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Many people dutifully take vitamins every morning and work out and diet when needed, no matter how time consuming and sacrifice-demanding such steps often are.


The society we live in—one based largely on image and importance of the body—promotes and encourages us to go to great lengths to ensure good health and appearance; but how much time does the average individual invests in mental health and the pursuit of personal happiness?


Research has shown extensively how important it is to remain positive and seek the silver lining.


Let’s imagine that we went for a check-up, and the doctor told us that we need to go on a strict diet for health related reasons; most likely, we would anxiously listen, take the good doctor’s advice, and cut out all the foods that can affect us negatively.


What if that same doctor told us to go on a “mental diet”? Would we cut out all negative thoughts? Or would we just shrug our shoulders and keep living the same old way?


A rigorous mental diet is indeed very hard to follow; if one pays attention, it is amazing how much easier it is for us to pick up negative vibes than positive ones. It is interesting to try it for a day, and attempt to not give in to any negative thoughts for that window of time. It’s much easier not to eat!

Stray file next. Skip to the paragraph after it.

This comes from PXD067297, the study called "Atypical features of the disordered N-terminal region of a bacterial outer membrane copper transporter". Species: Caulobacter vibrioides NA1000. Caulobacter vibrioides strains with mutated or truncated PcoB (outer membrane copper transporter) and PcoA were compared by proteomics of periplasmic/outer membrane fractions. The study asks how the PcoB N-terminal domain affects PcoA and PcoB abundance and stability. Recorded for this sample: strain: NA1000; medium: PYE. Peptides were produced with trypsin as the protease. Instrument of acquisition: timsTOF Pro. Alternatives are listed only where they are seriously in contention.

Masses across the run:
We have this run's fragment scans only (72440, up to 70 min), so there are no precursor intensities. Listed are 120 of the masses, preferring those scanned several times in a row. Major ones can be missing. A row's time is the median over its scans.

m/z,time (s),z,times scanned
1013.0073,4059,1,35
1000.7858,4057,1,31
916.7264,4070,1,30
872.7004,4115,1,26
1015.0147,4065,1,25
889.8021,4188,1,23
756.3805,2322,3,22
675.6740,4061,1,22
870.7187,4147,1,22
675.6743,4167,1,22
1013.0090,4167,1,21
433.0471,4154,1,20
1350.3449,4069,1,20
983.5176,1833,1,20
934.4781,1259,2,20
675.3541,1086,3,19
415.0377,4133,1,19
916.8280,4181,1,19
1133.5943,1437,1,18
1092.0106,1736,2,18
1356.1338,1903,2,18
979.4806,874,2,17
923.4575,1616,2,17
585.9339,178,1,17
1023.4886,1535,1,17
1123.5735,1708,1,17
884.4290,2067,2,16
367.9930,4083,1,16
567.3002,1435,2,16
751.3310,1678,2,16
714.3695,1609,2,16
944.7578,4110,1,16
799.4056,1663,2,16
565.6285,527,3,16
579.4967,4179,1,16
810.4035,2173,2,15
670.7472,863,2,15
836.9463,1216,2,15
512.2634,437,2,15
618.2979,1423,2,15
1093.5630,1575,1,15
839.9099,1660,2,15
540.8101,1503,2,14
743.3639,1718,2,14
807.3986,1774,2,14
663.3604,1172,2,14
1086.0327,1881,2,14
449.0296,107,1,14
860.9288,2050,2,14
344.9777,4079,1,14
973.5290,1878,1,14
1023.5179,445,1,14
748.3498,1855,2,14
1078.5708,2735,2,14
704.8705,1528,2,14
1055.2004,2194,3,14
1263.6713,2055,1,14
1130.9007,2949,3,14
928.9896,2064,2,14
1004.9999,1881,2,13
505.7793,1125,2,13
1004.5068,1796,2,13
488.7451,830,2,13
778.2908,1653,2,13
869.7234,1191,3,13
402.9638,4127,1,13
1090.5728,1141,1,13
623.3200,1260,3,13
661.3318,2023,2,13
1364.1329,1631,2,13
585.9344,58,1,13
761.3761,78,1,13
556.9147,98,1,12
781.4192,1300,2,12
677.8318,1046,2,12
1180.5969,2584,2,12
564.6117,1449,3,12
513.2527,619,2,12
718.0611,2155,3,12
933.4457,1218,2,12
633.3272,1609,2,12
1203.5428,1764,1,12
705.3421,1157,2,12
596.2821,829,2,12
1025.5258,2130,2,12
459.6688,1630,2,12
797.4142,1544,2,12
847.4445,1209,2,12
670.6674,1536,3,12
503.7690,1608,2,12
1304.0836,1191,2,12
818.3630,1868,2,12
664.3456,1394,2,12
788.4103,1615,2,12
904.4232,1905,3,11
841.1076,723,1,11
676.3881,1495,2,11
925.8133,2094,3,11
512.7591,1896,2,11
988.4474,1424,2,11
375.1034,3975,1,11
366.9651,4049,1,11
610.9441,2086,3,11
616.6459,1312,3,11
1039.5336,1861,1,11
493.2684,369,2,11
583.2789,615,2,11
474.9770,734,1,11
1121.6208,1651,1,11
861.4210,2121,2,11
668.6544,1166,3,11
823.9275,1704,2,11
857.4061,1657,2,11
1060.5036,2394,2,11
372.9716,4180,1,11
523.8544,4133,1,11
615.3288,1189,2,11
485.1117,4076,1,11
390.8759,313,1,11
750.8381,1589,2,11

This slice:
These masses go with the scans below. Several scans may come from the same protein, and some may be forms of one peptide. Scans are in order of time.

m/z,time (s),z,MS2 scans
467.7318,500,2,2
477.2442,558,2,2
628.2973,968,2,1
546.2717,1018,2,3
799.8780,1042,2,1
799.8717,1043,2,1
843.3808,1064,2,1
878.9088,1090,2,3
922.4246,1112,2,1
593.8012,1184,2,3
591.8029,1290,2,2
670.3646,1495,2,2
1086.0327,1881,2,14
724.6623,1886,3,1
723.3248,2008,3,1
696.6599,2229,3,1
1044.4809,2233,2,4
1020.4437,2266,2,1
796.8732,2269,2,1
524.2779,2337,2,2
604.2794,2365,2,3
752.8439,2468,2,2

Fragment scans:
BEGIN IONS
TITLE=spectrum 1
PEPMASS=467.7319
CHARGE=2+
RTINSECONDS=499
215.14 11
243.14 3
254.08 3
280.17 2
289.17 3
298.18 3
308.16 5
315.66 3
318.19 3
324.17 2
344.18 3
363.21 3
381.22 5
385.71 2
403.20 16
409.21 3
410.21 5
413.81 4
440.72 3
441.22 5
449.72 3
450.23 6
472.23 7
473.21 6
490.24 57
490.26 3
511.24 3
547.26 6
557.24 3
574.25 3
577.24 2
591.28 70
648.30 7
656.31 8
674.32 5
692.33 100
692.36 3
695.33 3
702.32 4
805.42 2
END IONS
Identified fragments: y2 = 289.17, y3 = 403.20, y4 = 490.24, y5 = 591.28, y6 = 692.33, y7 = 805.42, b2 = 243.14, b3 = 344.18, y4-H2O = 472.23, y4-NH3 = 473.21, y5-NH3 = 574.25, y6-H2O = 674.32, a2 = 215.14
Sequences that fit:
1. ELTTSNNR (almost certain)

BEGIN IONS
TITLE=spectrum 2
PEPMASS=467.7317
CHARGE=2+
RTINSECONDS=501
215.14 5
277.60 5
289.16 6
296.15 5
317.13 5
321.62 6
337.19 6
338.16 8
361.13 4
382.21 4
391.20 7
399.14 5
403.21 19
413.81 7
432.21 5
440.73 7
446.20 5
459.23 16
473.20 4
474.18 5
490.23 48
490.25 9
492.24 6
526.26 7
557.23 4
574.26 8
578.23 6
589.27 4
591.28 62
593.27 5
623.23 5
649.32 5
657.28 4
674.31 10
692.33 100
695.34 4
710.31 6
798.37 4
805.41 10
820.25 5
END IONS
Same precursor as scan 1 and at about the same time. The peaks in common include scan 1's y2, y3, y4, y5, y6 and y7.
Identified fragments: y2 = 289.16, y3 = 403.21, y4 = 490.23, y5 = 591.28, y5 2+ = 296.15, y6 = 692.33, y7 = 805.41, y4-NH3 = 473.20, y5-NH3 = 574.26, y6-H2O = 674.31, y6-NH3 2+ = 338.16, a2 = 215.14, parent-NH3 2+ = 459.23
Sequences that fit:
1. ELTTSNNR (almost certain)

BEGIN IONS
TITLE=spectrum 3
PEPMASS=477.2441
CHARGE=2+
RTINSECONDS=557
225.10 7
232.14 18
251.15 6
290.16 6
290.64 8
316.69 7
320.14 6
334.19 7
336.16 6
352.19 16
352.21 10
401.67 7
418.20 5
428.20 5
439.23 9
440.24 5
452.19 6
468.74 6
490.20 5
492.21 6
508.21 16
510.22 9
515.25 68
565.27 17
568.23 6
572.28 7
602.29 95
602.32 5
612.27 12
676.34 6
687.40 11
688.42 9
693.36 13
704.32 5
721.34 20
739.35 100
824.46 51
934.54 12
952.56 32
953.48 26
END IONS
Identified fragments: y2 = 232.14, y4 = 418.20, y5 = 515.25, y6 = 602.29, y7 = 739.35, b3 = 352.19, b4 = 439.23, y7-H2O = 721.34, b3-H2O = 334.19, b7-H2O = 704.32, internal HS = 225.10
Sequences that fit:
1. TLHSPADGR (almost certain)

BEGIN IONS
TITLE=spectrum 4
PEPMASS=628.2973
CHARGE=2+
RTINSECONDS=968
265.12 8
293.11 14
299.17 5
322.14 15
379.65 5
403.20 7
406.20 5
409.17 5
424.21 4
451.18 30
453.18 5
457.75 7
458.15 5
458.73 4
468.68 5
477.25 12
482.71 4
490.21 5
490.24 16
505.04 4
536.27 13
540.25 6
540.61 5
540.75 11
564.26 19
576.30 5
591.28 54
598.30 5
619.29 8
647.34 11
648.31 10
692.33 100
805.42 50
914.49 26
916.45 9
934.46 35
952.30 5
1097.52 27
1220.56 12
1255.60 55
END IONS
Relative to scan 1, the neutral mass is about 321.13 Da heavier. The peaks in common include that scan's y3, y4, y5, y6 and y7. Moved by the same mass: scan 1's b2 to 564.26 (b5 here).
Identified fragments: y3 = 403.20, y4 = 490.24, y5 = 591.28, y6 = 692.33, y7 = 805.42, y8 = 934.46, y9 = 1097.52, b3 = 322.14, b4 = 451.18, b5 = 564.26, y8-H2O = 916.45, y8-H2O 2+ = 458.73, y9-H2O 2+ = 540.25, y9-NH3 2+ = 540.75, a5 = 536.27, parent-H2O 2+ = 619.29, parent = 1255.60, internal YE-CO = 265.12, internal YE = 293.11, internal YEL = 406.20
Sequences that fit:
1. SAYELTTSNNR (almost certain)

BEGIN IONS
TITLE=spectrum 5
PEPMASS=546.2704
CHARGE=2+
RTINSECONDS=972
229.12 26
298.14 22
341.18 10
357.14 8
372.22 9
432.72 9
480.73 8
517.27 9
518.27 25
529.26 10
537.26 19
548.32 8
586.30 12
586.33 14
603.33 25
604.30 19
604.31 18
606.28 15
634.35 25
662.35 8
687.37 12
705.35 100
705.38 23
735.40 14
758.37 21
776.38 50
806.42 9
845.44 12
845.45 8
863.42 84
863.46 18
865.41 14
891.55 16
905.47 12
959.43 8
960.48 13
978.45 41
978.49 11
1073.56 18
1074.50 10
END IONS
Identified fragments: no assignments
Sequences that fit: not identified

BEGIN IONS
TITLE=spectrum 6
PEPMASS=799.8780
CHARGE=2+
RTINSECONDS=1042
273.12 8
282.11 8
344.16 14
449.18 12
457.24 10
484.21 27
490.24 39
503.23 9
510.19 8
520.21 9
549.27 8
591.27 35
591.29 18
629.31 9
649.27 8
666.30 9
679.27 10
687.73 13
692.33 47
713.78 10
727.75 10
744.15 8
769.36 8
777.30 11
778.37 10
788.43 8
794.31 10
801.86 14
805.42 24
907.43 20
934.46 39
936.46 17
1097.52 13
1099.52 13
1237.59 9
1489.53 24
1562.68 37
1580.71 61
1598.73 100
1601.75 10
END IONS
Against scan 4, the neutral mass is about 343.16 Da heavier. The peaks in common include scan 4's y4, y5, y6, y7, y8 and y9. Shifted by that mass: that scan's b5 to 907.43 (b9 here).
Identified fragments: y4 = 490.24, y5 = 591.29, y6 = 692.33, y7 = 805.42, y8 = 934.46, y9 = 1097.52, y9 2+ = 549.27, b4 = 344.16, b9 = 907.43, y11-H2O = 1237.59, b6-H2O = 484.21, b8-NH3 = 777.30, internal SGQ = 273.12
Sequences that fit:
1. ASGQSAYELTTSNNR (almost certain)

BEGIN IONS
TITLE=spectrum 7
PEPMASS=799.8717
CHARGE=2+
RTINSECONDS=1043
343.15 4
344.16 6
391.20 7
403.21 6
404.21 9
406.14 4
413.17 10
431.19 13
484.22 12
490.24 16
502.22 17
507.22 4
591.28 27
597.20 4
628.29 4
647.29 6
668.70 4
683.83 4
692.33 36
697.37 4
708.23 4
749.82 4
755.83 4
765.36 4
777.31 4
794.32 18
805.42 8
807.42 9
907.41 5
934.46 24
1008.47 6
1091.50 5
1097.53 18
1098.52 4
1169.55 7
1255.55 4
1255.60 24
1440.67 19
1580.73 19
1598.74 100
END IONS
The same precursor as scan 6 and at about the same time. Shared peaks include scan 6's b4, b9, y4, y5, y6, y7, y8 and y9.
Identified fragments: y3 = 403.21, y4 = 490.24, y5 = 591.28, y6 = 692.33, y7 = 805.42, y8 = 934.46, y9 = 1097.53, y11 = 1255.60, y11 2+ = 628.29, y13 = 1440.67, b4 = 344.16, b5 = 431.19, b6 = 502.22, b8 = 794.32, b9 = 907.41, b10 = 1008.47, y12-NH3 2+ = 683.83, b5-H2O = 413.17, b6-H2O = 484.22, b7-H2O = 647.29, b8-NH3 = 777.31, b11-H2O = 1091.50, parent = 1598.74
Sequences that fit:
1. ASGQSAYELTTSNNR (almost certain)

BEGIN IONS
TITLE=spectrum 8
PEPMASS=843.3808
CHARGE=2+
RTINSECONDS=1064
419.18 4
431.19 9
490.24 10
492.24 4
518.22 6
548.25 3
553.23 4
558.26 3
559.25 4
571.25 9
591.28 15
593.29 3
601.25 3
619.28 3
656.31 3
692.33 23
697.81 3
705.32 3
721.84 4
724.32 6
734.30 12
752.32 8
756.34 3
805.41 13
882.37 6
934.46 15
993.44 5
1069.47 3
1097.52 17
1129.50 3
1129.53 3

The best way to achieve things is to follow the path of least resistance. We get frightened and anxious when facing something that appears paramount, but everybody is probably comfortable taking a few baby steps to learn how to walk.


So the program is going to be very simple: at night time, before going to bed, let’s try to identify three positive things that happened throughout our day, and analyze briefly why they occurred. They could be extremely small things, such as a stranger smiling warmly, good news regarding someone we love, the chance to finish a book we really enjoy, a cup of exceptional coffee … the list is endless.


As simple as this regimen may appear, it works beautifully. We are used to dismissing simple things as ineffective, as we are conditioned to think that good results can only be achieved through exhausting work, and quality can only be purchased by exorbitant sums of money.


Ultimately, we can look at this exercise as a “mental vitamin”; it won’t cure all ills, but it will certainly ensure that we are taking steps toward improved health and renewed happiness.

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